Recently, in the weekly poker column in the Los Angeles Times, a pro (whose name I will not mention), wrote about the wide variety of games he played during the WSOP in Las Vegas – no-limit hold’em, stud hi-lo, stud hi, Omaha hi-lo, and razz.
That’s five poker games! Each has different rules and strategies. Only in razz did he finish in the money (4th place).
I don’t doubt that this gentleman is a capable poker player. Apparently others agree. Some people invested in him for the WSOP events, putting up cash for his buy-ins. My question is whether he might have been more effective if he chose to focus on one game – rather than five.
I don’t know about you, but I have enough to challenge me by just learning all the relevant strategies for one game. Some years back, I had become quite effective in seven-card stud, but I realized that Texas hold’em was fast becoming the “people’s choice.” So I switched games.
After reading books (especially Lou Krieger’s) on hold’em, I made the change while vacationing in Laughlin. I won my first time out, and was “hooked” on hold’em. It’s been over 10 years. My focus is on low-limit cash games (not tournaments), $3-$6 and above, which are best (in my opinion, at least) for recreational players.
I am still learning winning strategies and tactics for playing hold’em and my A-Game has gone through several phases. I measure my results by whether I win or lose at each session. To date, despite the high rake by the casino, I average over 70% winning sessions! My next goal is to get up to 75% and then 80%.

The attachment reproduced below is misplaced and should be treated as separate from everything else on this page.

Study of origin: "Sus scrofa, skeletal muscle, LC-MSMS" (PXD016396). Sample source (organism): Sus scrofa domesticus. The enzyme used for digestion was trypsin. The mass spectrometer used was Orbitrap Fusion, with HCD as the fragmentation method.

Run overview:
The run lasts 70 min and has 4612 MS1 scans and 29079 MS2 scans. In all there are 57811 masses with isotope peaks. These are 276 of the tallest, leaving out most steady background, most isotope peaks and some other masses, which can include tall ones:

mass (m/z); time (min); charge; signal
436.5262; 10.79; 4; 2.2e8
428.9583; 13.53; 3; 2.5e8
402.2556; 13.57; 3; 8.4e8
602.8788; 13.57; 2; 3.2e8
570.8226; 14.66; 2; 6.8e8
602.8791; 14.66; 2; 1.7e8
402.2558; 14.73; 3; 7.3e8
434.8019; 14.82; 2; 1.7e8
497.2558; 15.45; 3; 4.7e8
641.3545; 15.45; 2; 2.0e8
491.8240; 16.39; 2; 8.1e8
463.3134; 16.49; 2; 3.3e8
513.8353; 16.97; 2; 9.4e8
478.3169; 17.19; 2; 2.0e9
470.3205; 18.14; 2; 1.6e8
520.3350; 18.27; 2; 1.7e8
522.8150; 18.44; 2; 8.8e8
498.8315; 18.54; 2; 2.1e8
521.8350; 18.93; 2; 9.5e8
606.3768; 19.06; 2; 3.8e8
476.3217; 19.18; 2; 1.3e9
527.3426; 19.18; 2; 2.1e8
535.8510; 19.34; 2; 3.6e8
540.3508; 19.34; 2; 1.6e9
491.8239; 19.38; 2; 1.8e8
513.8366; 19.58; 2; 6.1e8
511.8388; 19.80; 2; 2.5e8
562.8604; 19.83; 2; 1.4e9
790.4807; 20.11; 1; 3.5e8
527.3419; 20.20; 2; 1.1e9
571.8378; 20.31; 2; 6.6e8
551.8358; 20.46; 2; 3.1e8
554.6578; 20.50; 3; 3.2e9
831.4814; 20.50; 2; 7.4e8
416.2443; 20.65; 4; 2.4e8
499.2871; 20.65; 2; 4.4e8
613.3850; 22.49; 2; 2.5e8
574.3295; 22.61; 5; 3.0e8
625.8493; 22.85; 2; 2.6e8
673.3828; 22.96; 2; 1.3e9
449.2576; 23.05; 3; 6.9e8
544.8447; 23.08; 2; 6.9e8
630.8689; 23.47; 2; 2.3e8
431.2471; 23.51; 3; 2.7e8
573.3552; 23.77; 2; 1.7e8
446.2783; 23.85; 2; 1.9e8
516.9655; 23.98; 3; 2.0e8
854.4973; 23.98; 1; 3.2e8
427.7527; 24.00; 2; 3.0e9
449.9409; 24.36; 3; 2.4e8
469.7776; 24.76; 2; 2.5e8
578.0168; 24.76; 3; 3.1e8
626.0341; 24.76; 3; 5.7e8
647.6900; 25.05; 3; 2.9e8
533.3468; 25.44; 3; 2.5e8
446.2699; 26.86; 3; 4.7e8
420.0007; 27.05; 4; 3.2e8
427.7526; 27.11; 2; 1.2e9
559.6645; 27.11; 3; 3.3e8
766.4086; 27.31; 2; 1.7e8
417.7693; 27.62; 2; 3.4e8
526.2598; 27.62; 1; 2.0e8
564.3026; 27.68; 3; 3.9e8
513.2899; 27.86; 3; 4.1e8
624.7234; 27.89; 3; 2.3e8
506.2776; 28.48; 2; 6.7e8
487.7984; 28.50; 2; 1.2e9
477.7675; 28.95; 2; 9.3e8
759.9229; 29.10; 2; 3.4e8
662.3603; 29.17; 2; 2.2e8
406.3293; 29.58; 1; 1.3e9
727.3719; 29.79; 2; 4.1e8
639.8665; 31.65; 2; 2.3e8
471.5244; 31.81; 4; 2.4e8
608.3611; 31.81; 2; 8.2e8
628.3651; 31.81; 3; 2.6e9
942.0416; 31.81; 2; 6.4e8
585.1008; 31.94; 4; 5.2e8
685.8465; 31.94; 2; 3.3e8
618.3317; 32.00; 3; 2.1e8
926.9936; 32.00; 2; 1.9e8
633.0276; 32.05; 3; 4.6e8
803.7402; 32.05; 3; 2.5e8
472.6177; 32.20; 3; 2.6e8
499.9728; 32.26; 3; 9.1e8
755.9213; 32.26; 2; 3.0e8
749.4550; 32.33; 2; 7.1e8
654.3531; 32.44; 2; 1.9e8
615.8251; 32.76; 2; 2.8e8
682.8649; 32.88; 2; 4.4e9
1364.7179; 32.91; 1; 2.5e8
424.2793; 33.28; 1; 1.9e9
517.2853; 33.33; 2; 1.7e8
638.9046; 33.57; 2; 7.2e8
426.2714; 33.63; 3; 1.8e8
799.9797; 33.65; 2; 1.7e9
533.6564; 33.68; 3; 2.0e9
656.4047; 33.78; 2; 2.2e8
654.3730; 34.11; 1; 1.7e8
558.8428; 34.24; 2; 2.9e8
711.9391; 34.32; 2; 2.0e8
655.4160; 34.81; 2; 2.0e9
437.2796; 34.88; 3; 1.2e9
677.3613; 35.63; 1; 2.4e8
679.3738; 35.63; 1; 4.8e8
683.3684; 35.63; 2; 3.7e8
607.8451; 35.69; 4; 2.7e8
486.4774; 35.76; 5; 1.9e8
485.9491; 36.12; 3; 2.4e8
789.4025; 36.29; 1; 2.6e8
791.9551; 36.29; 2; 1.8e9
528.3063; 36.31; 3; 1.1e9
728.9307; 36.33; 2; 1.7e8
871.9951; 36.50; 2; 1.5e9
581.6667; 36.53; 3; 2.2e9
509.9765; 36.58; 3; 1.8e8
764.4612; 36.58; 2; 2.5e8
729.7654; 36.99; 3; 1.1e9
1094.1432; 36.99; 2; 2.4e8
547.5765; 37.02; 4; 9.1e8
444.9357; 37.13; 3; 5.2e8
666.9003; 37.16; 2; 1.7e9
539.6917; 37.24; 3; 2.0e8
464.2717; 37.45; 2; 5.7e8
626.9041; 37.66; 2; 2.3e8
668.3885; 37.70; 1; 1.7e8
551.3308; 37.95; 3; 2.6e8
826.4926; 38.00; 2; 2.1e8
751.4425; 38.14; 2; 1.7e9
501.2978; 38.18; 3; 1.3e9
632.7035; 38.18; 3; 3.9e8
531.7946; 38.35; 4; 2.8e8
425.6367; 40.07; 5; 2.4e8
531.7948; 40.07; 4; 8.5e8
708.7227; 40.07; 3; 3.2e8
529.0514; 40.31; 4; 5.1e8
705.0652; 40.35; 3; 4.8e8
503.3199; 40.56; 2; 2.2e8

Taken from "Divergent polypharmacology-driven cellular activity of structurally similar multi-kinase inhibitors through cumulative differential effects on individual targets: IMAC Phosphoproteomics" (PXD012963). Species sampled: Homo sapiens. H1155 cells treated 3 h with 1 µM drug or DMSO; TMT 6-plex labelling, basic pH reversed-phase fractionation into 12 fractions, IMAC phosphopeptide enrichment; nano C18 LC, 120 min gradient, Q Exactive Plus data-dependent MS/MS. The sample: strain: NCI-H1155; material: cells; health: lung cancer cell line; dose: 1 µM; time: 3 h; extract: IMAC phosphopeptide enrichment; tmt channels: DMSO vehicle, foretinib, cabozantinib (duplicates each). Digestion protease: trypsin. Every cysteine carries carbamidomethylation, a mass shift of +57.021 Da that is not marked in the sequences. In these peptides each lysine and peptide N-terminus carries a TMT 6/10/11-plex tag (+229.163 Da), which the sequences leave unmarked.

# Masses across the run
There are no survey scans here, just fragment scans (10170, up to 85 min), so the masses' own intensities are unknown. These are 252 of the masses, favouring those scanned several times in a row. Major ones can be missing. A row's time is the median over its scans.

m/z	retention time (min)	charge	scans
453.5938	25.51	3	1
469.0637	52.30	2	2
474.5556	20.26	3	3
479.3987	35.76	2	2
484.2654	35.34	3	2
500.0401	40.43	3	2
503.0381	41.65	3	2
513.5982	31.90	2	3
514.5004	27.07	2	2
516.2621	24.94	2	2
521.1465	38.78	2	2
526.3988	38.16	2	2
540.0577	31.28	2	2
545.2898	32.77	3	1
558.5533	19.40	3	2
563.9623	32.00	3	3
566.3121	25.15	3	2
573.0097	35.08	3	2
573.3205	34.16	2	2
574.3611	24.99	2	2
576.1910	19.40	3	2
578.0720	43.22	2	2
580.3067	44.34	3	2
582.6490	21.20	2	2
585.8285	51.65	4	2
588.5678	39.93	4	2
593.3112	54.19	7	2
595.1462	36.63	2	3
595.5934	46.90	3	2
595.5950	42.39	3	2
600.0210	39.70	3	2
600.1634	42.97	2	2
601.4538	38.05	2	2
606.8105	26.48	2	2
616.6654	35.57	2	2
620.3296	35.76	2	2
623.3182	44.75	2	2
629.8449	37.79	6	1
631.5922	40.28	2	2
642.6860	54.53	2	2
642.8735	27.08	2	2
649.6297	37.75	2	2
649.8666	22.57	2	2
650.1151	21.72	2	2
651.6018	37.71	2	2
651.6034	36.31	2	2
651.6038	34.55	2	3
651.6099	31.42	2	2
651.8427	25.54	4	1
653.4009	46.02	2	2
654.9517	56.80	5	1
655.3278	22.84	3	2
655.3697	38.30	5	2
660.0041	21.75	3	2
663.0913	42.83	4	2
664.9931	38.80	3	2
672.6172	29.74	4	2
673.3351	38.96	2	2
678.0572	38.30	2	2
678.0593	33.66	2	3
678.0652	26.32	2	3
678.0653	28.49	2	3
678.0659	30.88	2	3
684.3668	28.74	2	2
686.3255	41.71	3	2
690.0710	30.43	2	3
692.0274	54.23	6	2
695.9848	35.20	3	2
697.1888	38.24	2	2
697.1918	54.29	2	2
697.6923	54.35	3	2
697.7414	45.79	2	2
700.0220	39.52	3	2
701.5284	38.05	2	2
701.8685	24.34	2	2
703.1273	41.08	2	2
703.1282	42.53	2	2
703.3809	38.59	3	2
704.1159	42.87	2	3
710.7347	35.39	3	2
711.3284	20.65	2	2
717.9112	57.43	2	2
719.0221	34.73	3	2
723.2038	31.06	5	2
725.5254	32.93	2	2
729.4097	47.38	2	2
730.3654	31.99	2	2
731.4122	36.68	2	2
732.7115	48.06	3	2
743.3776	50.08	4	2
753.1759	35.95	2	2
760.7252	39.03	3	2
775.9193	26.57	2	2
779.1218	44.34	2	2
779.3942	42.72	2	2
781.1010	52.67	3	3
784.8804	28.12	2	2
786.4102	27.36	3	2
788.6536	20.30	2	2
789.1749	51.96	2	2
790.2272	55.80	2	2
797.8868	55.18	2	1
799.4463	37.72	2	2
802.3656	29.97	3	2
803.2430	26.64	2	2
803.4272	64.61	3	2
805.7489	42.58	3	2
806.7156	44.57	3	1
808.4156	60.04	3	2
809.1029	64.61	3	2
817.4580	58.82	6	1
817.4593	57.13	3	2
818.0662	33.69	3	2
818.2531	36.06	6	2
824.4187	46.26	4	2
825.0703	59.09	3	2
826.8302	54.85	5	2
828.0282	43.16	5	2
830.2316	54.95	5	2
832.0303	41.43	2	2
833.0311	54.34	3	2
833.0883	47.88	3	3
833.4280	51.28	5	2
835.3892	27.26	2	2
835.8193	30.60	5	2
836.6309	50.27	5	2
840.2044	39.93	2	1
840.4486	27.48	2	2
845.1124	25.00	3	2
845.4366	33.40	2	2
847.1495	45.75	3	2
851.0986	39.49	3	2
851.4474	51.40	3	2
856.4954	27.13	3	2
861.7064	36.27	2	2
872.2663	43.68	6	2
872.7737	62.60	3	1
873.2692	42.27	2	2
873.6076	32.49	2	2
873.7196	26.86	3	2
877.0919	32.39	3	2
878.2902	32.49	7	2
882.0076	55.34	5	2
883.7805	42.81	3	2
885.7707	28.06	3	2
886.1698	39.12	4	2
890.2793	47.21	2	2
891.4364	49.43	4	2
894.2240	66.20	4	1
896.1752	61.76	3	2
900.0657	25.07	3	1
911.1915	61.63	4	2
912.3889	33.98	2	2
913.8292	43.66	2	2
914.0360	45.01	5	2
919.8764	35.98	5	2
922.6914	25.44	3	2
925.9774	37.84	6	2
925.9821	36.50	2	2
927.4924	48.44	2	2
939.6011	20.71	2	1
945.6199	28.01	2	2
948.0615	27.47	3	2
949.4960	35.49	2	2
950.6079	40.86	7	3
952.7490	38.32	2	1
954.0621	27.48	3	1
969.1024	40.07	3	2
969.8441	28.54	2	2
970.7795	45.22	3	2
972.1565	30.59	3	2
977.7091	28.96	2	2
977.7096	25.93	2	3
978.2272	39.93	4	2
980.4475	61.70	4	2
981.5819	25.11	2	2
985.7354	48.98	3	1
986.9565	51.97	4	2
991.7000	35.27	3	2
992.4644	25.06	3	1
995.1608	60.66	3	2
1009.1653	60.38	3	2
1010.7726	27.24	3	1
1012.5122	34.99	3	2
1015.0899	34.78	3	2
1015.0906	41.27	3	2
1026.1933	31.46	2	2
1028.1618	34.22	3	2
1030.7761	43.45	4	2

I know I can achieve those goals by eliminating one mistake I often make. Yvonne Thomson, one of my top students from the Claude Pepper Seniors Poker Group is focusing on no-limit hold’em tournaments, especially in Las Vegas where she explained the competition is weaker than in the L.A. area casinos).
Using the Hold’em Algorithm (see ad elsewhere in GamingToday), she does real well, finishing at or near the top in her tournaments. Recently, she won the Ladies WSOP Circuit Event at Harrah’s Rincon.
Case for specializing
With all the different poker games available, and many variations within each, it makes good sense to focus on one particular game and variation. It’s much easier to win when you can specialize and become as proficient as possible in that game.
Of course, I am assuming your goal is to be a winner – whatever game you select. If you are just playing for the enjoyment, and the challenge of winning is not important to you, then – by all means, be my guest – play whatever game strikes you at the moment or there is an open seat. Just don’t complain that you hardly ever win.
But, if you really want to be a winner, specialize in one game and variety – whatever you choose. Stick to it as you continue to learn by reading, discussions with your poker buddies, and playing experience.
There’s nothing really new here. Doctors, lawyers, engineers, scientists have been specializing for ages. So do tradesmen. That’s why we have plumbers and electricians and construction workers. The “jack of all trades” is never as expert in a particular field of endeavor as the specialist.
Would you call on an electrical engineer to do the architectural design of a new building? Is a teaching certificate enough to put a teacher in the classroom to teach Algebra when he/she barely passed the class in High School? Would you ask a general practitioner to perform brain surgery?
The game of poker is no different. For best results, focus your efforts – specialize – in one game and a particular variety of that game. My guess is that the poker “jack of all trades” is a persistent loser. He may complain but, if he doesn’t change, his fate is predetermined. Specialize to become a consistent winner.
“The Engineer,” noted author and teacher of poker in the greater Los Angeles area, is a member of the Seniors Poker Hall of Fame. Reach him by e-mail at [email protected]